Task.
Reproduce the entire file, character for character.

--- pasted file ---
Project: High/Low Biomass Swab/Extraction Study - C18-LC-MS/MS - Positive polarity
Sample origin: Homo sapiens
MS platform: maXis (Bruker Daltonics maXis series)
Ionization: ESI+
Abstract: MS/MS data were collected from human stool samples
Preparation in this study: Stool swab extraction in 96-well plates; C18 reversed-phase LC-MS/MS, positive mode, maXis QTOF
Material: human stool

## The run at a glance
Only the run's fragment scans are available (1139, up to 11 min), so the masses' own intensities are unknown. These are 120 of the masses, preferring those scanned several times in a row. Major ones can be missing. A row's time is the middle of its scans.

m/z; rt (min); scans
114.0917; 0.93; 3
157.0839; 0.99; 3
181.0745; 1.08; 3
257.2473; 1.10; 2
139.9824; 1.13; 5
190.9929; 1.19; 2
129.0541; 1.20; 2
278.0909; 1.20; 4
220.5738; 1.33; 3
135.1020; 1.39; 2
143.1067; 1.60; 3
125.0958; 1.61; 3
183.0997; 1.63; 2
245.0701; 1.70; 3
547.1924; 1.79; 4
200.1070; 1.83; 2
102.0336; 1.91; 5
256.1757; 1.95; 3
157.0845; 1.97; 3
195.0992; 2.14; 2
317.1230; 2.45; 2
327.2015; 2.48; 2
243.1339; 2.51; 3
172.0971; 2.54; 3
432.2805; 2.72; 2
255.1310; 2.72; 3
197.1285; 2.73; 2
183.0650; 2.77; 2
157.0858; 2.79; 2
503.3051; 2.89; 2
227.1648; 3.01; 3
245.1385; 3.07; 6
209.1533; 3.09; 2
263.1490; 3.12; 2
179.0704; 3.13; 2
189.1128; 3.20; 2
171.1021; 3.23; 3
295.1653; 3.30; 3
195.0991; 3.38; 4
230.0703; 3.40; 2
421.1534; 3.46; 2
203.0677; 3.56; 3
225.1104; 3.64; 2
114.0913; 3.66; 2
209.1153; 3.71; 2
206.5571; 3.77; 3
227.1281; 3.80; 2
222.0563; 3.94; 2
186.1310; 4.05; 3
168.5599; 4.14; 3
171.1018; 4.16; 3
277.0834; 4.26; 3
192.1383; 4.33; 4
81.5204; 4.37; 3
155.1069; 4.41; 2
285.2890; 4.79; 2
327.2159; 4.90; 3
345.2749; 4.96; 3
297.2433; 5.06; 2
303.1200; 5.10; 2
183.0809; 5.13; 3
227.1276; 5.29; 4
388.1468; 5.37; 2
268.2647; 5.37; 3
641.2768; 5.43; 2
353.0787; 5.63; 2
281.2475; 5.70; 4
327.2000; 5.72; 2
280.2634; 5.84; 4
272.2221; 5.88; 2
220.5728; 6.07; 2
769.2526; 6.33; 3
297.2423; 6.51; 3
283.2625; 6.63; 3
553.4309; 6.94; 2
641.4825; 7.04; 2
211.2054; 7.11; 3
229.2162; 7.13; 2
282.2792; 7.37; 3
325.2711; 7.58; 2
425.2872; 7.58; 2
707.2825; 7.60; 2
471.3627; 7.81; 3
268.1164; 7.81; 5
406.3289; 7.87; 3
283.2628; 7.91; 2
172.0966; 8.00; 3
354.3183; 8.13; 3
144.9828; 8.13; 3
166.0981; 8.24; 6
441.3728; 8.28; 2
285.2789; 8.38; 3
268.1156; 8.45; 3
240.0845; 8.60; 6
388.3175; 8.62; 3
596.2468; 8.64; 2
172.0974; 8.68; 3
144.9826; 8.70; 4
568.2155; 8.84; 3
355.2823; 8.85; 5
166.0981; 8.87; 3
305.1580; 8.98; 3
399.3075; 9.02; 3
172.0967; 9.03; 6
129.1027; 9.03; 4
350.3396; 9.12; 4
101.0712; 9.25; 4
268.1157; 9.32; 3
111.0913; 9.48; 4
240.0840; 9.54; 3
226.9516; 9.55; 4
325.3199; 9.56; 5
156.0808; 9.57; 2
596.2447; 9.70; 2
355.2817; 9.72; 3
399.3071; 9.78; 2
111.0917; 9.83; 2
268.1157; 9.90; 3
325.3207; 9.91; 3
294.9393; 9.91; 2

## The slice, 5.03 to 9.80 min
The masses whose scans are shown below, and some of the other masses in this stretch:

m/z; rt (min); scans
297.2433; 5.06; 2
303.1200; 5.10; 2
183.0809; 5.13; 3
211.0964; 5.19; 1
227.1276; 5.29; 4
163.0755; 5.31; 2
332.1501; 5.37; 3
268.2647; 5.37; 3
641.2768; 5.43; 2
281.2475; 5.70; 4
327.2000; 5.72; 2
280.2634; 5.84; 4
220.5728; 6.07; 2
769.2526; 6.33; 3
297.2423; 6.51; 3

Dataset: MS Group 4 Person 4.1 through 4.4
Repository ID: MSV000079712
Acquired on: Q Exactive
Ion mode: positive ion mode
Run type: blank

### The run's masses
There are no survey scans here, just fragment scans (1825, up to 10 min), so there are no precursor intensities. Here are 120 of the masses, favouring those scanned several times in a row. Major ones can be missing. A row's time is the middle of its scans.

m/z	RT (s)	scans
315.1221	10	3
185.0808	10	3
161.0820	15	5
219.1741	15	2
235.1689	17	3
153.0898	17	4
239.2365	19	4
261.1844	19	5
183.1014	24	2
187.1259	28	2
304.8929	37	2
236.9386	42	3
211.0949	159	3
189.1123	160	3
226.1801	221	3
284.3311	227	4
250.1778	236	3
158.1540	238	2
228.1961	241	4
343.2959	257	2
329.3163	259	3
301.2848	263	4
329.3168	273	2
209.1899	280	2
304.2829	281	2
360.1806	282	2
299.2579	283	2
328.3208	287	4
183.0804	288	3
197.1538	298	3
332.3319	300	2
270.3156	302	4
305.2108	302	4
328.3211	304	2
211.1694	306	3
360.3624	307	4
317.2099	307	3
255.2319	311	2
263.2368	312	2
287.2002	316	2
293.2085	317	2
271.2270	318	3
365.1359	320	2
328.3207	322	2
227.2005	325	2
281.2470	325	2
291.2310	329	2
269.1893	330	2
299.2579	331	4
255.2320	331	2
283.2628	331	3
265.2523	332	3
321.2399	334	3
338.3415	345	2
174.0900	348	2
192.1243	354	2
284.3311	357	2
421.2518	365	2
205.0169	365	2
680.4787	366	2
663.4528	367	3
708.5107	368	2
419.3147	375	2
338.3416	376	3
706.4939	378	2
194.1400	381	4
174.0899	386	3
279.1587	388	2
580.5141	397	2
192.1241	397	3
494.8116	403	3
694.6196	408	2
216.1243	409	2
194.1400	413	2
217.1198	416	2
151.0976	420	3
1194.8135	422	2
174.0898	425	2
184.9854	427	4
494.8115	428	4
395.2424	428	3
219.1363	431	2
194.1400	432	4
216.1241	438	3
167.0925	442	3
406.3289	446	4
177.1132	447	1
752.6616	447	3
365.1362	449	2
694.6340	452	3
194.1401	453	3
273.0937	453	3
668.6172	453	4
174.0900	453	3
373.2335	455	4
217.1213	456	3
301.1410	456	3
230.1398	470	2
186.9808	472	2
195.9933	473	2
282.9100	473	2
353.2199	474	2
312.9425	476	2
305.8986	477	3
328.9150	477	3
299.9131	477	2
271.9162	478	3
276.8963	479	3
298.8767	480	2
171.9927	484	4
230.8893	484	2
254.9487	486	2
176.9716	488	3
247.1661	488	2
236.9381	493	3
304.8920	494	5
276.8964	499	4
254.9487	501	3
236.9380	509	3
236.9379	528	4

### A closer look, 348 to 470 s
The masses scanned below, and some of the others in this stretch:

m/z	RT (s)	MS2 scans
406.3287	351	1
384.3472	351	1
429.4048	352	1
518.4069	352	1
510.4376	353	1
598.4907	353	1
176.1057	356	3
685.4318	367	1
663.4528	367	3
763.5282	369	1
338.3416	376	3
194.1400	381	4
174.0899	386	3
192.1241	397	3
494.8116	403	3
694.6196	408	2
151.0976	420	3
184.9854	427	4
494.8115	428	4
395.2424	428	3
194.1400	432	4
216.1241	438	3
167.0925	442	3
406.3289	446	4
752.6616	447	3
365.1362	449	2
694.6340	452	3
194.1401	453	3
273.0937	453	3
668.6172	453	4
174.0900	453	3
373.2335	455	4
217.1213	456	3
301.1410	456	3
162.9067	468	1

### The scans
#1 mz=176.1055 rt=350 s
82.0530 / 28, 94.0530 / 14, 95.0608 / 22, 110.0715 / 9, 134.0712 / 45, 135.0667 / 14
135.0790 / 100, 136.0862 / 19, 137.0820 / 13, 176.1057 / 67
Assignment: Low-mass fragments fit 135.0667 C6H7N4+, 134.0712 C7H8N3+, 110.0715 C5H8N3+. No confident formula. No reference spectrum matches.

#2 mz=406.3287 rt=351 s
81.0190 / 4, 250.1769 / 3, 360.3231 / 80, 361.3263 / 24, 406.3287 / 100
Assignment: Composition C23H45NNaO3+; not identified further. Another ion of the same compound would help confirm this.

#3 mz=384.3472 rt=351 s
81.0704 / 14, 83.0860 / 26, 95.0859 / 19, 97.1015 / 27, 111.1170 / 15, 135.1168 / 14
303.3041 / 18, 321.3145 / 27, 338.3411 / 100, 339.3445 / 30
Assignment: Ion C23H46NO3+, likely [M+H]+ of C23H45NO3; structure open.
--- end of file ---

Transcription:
Project: High/Low Biomass Swab/Extraction Study - C18-LC-MS/MS - Positive polarity
Sample origin: Homo sapiens
MS platform: maXis (Bruker Daltonics maXis series)
Ionization: ESI+
Abstract: MS/MS data were collected from human stool samples
Preparation in this study: Stool swab extraction in 96-well plates; C18 reversed-phase LC-MS/MS, positive mode, maXis QTOF
Material: human stool

## The run at a glance
Only the run's fragment scans are available (1139, up to 11 min), so the masses' own intensities are unknown. These are 120 of the masses, preferring those scanned several times in a row. Major ones can be missing. A row's time is the middle of its scans.

m/z; rt (min); scans
114.0917; 0.93; 3
157.0839; 0.99; 3
181.0745; 1.08; 3
257.2473; 1.10; 2
139.9824; 1.13; 5
190.9929; 1.19; 2
129.0541; 1.20; 2
278.0909; 1.20; 4
220.5738; 1.33; 3
135.1020; 1.39; 2
143.1067; 1.60; 3
125.0958; 1.61; 3
183.0997; 1.63; 2
245.0701; 1.70; 3
547.1924; 1.79; 4
200.1070; 1.83; 2
102.0336; 1.91; 5
256.1757; 1.95; 3
157.0845; 1.97; 3
195.0992; 2.14; 2
317.1230; 2.45; 2
327.2015; 2.48; 2
243.1339; 2.51; 3
172.0971; 2.54; 3
432.2805; 2.72; 2
255.1310; 2.72; 3
197.1285; 2.73; 2
183.0650; 2.77; 2
157.0858; 2.79; 2
503.3051; 2.89; 2
227.1648; 3.01; 3
245.1385; 3.07; 6
209.1533; 3.09; 2
263.1490; 3.12; 2
179.0704; 3.13; 2
189.1128; 3.20; 2
171.1021; 3.23; 3
295.1653; 3.30; 3
195.0991; 3.38; 4
230.0703; 3.40; 2
421.1534; 3.46; 2
203.0677; 3.56; 3
225.1104; 3.64; 2
114.0913; 3.66; 2
209.1153; 3.71; 2
206.5571; 3.77; 3
227.1281; 3.80; 2
222.0563; 3.94; 2
186.1310; 4.05; 3
168.5599; 4.14; 3
171.1018; 4.16; 3
277.0834; 4.26; 3
192.1383; 4.33; 4
81.5204; 4.37; 3
155.1069; 4.41; 2
285.2890; 4.79; 2
327.2159; 4.90; 3
345.2749; 4.96; 3
297.2433; 5.06; 2
303.1200; 5.10; 2
183.0809; 5.13; 3
227.1276; 5.29; 4
388.1468; 5.37; 2
268.2647; 5.37; 3
641.2768; 5.43; 2
353.0787; 5.63; 2
281.2475; 5.70; 4
327.2000; 5.72; 2
280.2634; 5.84; 4
272.2221; 5.88; 2
220.5728; 6.07; 2
769.2526; 6.33; 3
297.2423; 6.51; 3
283.2625; 6.63; 3
553.4309; 6.94; 2
641.4825; 7.04; 2
211.2054; 7.11; 3
229.2162; 7.13; 2
282.2792; 7.37; 3
325.2711; 7.58; 2
425.2872; 7.58; 2
707.2825; 7.60; 2
471.3627; 7.81; 3
268.1164; 7.81; 5
406.3289; 7.87; 3
283.2628; 7.91; 2
172.0966; 8.00; 3
354.3183; 8.13; 3
144.9828; 8.13; 3
166.0981; 8.24; 6
441.3728; 8.28; 2
285.2789; 8.38; 3
268.1156; 8.45; 3
240.0845; 8.60; 6
388.3175; 8.62; 3
596.2468; 8.64; 2
172.0974; 8.68; 3
144.9826; 8.70; 4
568.2155; 8.84; 3
355.2823; 8.85; 5
166.0981; 8.87; 3
305.1580; 8.98; 3
399.3075; 9.02; 3
172.0967; 9.03; 6
129.1027; 9.03; 4
350.3396; 9.12; 4
101.0712; 9.25; 4
268.1157; 9.32; 3
111.0913; 9.48; 4
240.0840; 9.54; 3
226.9516; 9.55; 4
325.3199; 9.56; 5
156.0808; 9.57; 2
596.2447; 9.70; 2
355.2817; 9.72; 3
399.3071; 9.78; 2
111.0917; 9.83; 2
268.1157; 9.90; 3
325.3207; 9.91; 3
294.9393; 9.91; 2

## The slice, 5.03 to 9.80 min
The masses whose scans are shown below, and some of the other masses in this stretch:

m/z; rt (min); scans
297.2433; 5.06; 2
303.1200; 5.10; 2
183.0809; 5.13; 3
211.0964; 5.19; 1
227.1276; 5.29; 4
163.0755; 5.31; 2
332.1501; 5.37; 3
268.2647; 5.37; 3
641.2768; 5.43; 2
281.2475; 5.70; 4
327.2000; 5.72; 2
280.2634; 5.84; 4
220.5728; 6.07; 2
769.2526; 6.33; 3
297.2423; 6.51; 3

Dataset: MS Group 4 Person 4.1 through 4.4
Repository ID: MSV000079712
Acquired on: Q Exactive
Ion mode: positive ion mode
Run type: blank

### The run's masses
There are no survey scans here, just fragment scans (1825, up to 10 min), so there are no precursor intensities. Here are 120 of the masses, favouring those scanned several times in a row. Major ones can be missing. A row's time is the middle of its scans.

m/z	RT (s)	scans
315.1221	10	3
185.0808	10	3
161.0820	15	5
219.1741	15	2
235.1689	17	3
153.0898	17	4
239.2365	19	4
261.1844	19	5
183.1014	24	2
187.1259	28	2
304.8929	37	2
236.9386	42	3
211.0949	159	3
189.1123	160	3
226.1801	221	3
284.3311	227	4
250.1778	236	3
158.1540	238	2
228.1961	241	4
343.2959	257	2
329.3163	259	3
301.2848	263	4
329.3168	273	2
209.1899	280	2
304.2829	281	2
360.1806	282	2
299.2579	283	2
328.3208	287	4
183.0804	288	3
197.1538	298	3
332.3319	300	2
270.3156	302	4
305.2108	302	4
328.3211	304	2
211.1694	306	3
360.3624	307	4
317.2099	307	3
255.2319	311	2
263.2368	312	2
287.2002	316	2
293.2085	317	2
271.2270	318	3
365.1359	320	2
328.3207	322	2
227.2005	325	2
281.2470	325	2
291.2310	329	2
269.1893	330	2
299.2579	331	4
255.2320	331	2
283.2628	331	3
265.2523	332	3
321.2399	334	3
338.3415	345	2
174.0900	348	2
192.1243	354	2
284.3311	357	2
421.2518	365	2
205.0169	365	2
680.4787	366	2
663.4528	367	3
708.5107	368	2
419.3147	375	2
338.3416	376	3
706.4939	378	2
194.1400	381	4
174.0899	386	3
279.1587	388	2
580.5141	397	2
192.1241	397	3
494.8116	403	3
694.6196	408	2
216.1243	409	2
194.1400	413	2
217.1198	416	2
151.0976	420	3
1194.8135	422	2
174.0898	425	2
184.9854	427	4
494.8115	428	4
395.2424	428	3
219.1363	431	2
194.1400	432	4
216.1241	438	3
167.0925	442	3
406.3289	446	4
177.1132	447	1
752.6616	447	3
365.1362	449	2
694.6340	452	3
194.1401	453	3
273.0937	453	3
668.6172	453	4
174.0900	453	3
373.2335	455	4
217.1213	456	3
301.1410	456	3
230.1398	470	2
186.9808	472	2
195.9933	473	2
282.9100	473	2
353.2199	474	2
312.9425	476	2
305.8986	477	3
328.9150	477	3
299.9131	477	2
271.9162	478	3
276.8963	479	3
298.8767	480	2
171.9927	484	4
230.8893	484	2
254.9487	486	2
176.9716	488	3
247.1661	488	2
236.9381	493	3
304.8920	494	5
276.8964	499	4
254.9487	501	3
236.9380	509	3
236.9379	528	4

### A closer look, 348 to 470 s
The masses scanned below, and some of the others in this stretch:

m/z	RT (s)	MS2 scans
406.3287	351	1
384.3472	351	1
429.4048	352	1
518.4069	352	1
510.4376	353	1
598.4907	353	1
176.1057	356	3
685.4318	367	1
663.4528	367	3
763.5282	369	1
338.3416	376	3
194.1400	381	4
174.0899	386	3
192.1241	397	3
494.8116	403	3
694.6196	408	2
151.0976	420	3
184.9854	427	4
494.8115	428	4
395.2424	428	3
194.1400	432	4
216.1241	438	3
167.0925	442	3
406.3289	446	4
752.6616	447	3
365.1362	449	2
694.6340	452	3
194.1401	453	3
273.0937	453	3
668.6172	453	4
174.0900	453	3
373.2335	455	4
217.1213	456	3
301.1410	456	3
162.9067	468	1

### The scans
#1 mz=176.1055 rt=350 s
82.0530 / 28, 94.0530 / 14, 95.0608 / 22, 110.0715 / 9, 134.0712 / 45, 135.0667 / 14
135.0790 / 100, 136.0862 / 19, 137.0820 / 13, 176.1057 / 67
Assignment: Low-mass fragments fit 135.0667 C6H7N4+, 134.0712 C7H8N3+, 110.0715 C5H8N3+. No confident formula. No reference spectrum matches.

#2 mz=406.3287 rt=351 s
81.0190 / 4, 250.1769 / 3, 360.3231 / 80, 361.3263 / 24, 406.3287 / 100
Assignment: Composition C23H45NNaO3+; not identified further. Another ion of the same compound would help confirm this.

#3 mz=384.3472 rt=351 s
81.0704 / 14, 83.0860 / 26, 95.0859 / 19, 97.1015 / 27, 111.1170 / 15, 135.1168 / 14
303.3041 / 18, 321.3145 / 27, 338.3411 / 100, 339.3445 / 30
Assignment: Ion C23H46NO3+, likely [M+H]+ of C23H45NO3; structure open.